The announcements by Senators Arlen Specter (R-Penn.) and BlancheLincoln (D-Ark.) that they intend to vote against cloture on theso-called Employee Free Choice Act (EFCA) has taken the legislation outof the headlines for now, as EFCA supporters seem short of the 60 votes needed in the Senate to end debate.
But EFCAopponents should not become complacent. Organized labor and its alliesin Congress continue pushing this bill, and they are not about to goquietly. And this legislation may be even more damaging than even itsopponents think.
EFCA would makesecret ballots in organizing elections a dead letter by mandating theNational Labor Relations Board (NLRB) to certify a union as exclusivebargaining representative for employees at a company as soon as a baremajority of employees sign union cards. This process, known as “cardcheck,” exists under current law, but requires that employers forgo asecret ballot election.
Under EFCA,employers would have no say, and the union would be certified as soonas it collected signatures from 50 percent-plus-one of employees. Unionorganizers ask workers to sign cards out in the open, often underpressure. Many employees will sign cards just to be left alone.
EFCA’s card check provision helped provoke a backlash against the legislation as people found out more about it. However, EFCA’s second provision, which has not received as much attention, but could be even more devastating economically.
Justhow damaging? Enough to force some healthy companies into bankruptcy,according to one businessman whose company could be severely affected.Specifically, EFCA’s binding arbitrationprovision could lead to newly unionized companies being forced toassume unsupportable new pension liabilities. Thus explained BrettMcMahon of the construction firm Miller & Long, speaking at theHeritage Foundation this week.
EFCAsupporters have tried to sell the legislation’s binding arbitrationprovision as a guarantee of first contract. In fact, it’s a recipe fora government-imposed contract. Under this provision, the company andthe newly certified union have 90 days to negotiate a contract.
Ifthey have not reached a contract after that time, they must negotiatefor another 30 days, at the end of which period a federally appointedarbitrator may step in and impose a contract. This creates perverseincentives for union negotiators to stall, and thus get a lot of whatthey want through arbitration.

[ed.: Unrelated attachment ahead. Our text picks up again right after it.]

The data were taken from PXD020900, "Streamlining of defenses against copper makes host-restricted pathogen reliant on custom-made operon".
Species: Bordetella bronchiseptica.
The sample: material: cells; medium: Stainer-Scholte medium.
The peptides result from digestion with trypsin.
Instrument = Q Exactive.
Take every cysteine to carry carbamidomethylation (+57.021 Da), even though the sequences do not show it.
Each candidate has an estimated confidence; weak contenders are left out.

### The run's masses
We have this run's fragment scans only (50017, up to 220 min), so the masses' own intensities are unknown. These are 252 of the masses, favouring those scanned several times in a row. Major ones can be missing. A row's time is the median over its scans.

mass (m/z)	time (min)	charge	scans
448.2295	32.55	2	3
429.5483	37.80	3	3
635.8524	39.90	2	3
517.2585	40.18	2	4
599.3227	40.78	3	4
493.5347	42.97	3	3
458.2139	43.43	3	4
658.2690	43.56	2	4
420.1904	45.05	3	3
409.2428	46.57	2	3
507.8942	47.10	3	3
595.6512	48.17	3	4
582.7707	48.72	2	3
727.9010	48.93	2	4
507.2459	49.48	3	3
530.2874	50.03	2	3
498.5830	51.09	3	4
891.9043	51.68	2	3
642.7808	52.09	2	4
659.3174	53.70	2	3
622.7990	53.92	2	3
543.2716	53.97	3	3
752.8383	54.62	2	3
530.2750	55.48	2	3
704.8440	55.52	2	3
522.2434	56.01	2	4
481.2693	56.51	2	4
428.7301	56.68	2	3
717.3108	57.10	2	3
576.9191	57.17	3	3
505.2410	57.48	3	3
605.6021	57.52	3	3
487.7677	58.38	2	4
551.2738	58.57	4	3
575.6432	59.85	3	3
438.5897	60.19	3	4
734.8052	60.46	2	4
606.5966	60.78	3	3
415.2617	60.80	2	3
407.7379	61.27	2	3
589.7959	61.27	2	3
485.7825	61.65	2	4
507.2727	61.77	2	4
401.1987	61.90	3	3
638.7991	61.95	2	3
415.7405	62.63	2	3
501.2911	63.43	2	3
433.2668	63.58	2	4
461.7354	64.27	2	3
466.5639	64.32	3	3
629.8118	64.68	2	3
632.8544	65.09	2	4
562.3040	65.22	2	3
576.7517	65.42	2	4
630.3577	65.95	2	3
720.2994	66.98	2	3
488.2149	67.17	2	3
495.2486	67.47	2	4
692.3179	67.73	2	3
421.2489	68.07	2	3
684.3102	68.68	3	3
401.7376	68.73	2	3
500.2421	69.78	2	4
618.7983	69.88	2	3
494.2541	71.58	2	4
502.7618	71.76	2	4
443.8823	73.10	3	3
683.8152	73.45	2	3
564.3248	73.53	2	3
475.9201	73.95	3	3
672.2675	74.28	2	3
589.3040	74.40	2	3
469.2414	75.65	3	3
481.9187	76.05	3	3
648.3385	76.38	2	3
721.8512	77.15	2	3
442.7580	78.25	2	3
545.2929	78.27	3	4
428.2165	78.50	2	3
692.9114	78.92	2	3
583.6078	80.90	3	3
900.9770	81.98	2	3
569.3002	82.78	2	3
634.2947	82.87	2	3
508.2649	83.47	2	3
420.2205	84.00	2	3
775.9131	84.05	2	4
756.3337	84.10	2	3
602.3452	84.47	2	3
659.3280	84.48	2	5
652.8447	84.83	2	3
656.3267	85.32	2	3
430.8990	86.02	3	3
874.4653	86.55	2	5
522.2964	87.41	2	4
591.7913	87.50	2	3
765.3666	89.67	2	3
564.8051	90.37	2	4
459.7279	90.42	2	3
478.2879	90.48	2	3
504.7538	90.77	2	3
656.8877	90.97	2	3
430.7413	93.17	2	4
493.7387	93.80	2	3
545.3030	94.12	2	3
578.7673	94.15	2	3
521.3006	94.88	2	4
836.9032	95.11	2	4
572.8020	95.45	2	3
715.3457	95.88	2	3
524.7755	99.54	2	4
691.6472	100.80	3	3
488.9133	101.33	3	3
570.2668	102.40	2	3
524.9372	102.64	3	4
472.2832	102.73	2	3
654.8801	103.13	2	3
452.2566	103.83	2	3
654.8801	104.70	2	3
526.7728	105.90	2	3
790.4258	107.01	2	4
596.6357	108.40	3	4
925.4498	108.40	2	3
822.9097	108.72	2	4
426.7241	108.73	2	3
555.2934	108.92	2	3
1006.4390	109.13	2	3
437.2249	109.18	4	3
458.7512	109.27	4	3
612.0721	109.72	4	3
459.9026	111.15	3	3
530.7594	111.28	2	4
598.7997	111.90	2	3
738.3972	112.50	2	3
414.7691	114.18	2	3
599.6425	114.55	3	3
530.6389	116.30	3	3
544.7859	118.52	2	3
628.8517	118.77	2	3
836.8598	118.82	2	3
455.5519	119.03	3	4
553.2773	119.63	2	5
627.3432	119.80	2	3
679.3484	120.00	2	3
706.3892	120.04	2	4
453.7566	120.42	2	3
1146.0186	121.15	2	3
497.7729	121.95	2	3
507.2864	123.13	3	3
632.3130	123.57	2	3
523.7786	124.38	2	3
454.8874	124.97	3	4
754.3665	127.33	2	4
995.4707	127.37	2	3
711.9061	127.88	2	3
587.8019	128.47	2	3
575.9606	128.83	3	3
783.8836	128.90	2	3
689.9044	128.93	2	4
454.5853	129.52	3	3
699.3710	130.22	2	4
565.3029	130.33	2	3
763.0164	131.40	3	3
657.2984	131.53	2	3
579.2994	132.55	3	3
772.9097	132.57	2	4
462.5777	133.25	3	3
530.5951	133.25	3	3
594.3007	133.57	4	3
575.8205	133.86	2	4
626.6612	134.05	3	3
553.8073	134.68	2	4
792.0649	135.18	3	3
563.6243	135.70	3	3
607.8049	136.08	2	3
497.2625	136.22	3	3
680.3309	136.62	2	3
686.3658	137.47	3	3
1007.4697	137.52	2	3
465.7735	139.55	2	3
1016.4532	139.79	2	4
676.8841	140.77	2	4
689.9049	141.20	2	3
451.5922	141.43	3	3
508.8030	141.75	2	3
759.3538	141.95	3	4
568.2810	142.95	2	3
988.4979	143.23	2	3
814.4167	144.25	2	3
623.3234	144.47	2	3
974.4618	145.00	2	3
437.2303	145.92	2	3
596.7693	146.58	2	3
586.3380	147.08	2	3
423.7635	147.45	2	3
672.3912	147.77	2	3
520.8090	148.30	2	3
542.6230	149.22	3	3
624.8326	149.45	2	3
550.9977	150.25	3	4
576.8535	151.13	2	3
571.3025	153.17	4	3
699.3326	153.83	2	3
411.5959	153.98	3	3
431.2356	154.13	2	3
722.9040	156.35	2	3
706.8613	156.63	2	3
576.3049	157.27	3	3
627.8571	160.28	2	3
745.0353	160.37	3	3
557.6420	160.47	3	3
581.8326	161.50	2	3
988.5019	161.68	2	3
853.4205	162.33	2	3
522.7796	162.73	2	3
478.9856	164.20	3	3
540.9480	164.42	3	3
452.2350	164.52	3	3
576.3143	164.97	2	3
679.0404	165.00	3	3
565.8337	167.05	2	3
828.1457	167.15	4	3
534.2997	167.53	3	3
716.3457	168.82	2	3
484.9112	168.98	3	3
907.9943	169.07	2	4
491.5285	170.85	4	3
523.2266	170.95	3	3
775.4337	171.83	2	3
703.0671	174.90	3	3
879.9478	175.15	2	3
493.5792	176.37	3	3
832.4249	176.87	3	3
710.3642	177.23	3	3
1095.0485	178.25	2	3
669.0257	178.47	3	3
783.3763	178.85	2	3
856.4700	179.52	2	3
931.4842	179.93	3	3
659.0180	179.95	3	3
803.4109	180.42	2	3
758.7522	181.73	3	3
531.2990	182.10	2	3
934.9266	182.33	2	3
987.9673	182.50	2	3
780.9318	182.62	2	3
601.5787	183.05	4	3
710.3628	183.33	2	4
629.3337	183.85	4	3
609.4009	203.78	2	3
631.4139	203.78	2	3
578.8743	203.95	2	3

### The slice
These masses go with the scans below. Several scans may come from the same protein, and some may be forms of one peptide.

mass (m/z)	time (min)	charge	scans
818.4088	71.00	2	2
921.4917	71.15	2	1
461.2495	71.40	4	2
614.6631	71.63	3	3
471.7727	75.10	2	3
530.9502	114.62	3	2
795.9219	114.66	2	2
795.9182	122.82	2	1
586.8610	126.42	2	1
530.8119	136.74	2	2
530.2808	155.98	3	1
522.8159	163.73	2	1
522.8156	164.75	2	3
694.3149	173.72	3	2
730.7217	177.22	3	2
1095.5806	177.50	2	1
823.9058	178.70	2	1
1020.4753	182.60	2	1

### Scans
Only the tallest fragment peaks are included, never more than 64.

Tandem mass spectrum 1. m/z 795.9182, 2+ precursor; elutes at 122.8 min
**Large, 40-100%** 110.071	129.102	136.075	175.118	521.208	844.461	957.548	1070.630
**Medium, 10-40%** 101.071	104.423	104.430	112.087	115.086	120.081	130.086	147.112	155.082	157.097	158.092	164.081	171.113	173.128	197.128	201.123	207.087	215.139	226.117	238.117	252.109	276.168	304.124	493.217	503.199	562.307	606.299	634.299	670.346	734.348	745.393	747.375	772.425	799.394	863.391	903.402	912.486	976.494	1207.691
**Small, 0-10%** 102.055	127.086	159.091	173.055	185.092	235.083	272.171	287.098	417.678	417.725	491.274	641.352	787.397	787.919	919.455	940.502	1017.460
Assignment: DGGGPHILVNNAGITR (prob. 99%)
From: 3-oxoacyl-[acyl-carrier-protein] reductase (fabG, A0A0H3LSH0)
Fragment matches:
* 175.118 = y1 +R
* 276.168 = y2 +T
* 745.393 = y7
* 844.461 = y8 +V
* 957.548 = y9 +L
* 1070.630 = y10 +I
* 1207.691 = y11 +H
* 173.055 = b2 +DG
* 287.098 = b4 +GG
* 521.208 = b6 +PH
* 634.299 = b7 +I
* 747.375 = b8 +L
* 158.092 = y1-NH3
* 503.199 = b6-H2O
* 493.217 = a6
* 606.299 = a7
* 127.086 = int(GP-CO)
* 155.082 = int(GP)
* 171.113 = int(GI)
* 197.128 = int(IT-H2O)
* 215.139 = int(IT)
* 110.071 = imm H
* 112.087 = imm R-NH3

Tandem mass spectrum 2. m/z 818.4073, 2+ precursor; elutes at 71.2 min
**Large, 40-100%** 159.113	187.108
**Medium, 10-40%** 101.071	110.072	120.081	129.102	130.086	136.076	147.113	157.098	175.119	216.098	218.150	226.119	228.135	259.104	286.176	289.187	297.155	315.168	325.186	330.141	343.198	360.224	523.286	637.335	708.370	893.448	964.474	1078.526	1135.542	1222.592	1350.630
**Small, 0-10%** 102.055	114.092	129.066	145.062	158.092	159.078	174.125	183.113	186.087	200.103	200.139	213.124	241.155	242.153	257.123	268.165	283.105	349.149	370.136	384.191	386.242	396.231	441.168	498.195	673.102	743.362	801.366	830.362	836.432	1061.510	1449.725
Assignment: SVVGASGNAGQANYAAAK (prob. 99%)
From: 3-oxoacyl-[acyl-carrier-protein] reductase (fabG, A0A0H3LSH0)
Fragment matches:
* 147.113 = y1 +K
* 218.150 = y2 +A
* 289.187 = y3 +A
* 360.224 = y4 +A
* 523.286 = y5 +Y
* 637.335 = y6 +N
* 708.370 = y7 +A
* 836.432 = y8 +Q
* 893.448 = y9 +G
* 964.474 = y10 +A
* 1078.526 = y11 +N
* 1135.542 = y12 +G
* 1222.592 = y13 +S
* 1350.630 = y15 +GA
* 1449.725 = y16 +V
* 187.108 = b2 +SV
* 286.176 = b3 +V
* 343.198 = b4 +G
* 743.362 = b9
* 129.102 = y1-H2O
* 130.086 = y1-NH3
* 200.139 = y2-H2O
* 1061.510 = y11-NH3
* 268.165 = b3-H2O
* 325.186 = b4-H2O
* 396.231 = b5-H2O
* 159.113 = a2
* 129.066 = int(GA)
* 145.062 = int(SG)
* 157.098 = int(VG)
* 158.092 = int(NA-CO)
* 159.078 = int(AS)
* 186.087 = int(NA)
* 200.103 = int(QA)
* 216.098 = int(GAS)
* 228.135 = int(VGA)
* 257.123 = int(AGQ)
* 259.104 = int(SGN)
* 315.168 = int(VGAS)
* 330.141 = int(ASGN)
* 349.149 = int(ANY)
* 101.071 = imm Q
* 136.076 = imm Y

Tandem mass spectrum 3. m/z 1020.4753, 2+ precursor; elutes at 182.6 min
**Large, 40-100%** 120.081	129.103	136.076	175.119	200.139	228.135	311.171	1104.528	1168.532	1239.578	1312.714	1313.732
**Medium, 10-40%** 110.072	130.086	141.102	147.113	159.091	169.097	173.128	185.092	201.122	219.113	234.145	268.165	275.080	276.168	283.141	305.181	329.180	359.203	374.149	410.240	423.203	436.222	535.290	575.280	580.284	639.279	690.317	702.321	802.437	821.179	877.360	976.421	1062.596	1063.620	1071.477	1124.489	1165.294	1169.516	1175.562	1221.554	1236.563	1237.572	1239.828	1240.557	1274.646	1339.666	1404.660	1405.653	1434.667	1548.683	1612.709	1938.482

McMahon describes this120-day period as “a good time to start liquidating,” since newlyunionized companies would then be required to enter into union pensionfunds, most of which are supposed to back multi-employerdefined-benefit plans. “The problem’s they have no money,” he said.
Employerswho wish to back out of such plans must pay a withdrawal fee, because,unlike single employer private pension funds, multi-employer funds areinsured primarily by the participating employers, not the PensionBenefit Guaranty Corporation (PBGC). This is an especially bad deal forworkers, who could face huge losses when their pension funds default.Unlike single employer plans, which the PBGC insures for up to $54,000 per worker per year, the PBGC can only pay out to a miserly $12,870 per year.
For the company, it means millions (in some cases billions) in new liabilities, which must be stated under FASB 157mark-to-market valuation rules, which, as my colleague John Berlau hasnoted, force companies to overstate liabilities by making them priceassets at what are essentially liquidation prices.
Thus,otherwise healthy companies can suddenly find themselves burdened withpension obligations they cannot support. To illustrate how bad thesecould get, McMahon cited the example of United Parcel Service, forwhich the least expensive option was to pay $6.1 billion to get out ofthe Teamsters’ Central States pension fund.
One particularlypernicious reason so many union pension are underfunded is shareholderactivism. McMahon cited the example of the California Public EmployeeRetirement System (CalPERS), which, as a result of eschewinginvestments in politically incorrect industries such as tobacco, hassuffered opportunity losses of 17 to 18 percent.
As DianaFurchtgott-Roth of the Hudson Institute notes in a recent study,“collectively bargained pension plans…perform quite poorly relative toplans sponsored unilaterally by employers for non-union employees.”
McMahonrightly characterized shareholder activism as a dereliction offiduciary duty by pension fund administrators. “Their duties arefiduciary. Their duties are to the people who put their money in theirtrust,” he said. “They don’t act properly” by making investmentdecisions based on political criteria, rather than on which investmentscan provide the best returns.
Shareholder activists oftenseek to promote a broad leftist ideological agenda, often in concertwith other left-liberal constituencies, as the new Blue-Green Alliancemakes clear.
With several major American companiesstruggling to manage with legacy costs, of which pensions form asignificant part, the last thing the nation’s economy needs is for morecompanies to become burdened with such costs. As EFCA supporters promise better pay and benefits for workers if the legislation is passed, workers themselves should consider what EFCA would really deliver.
You can’t get better pay and benefits when jobs disappear.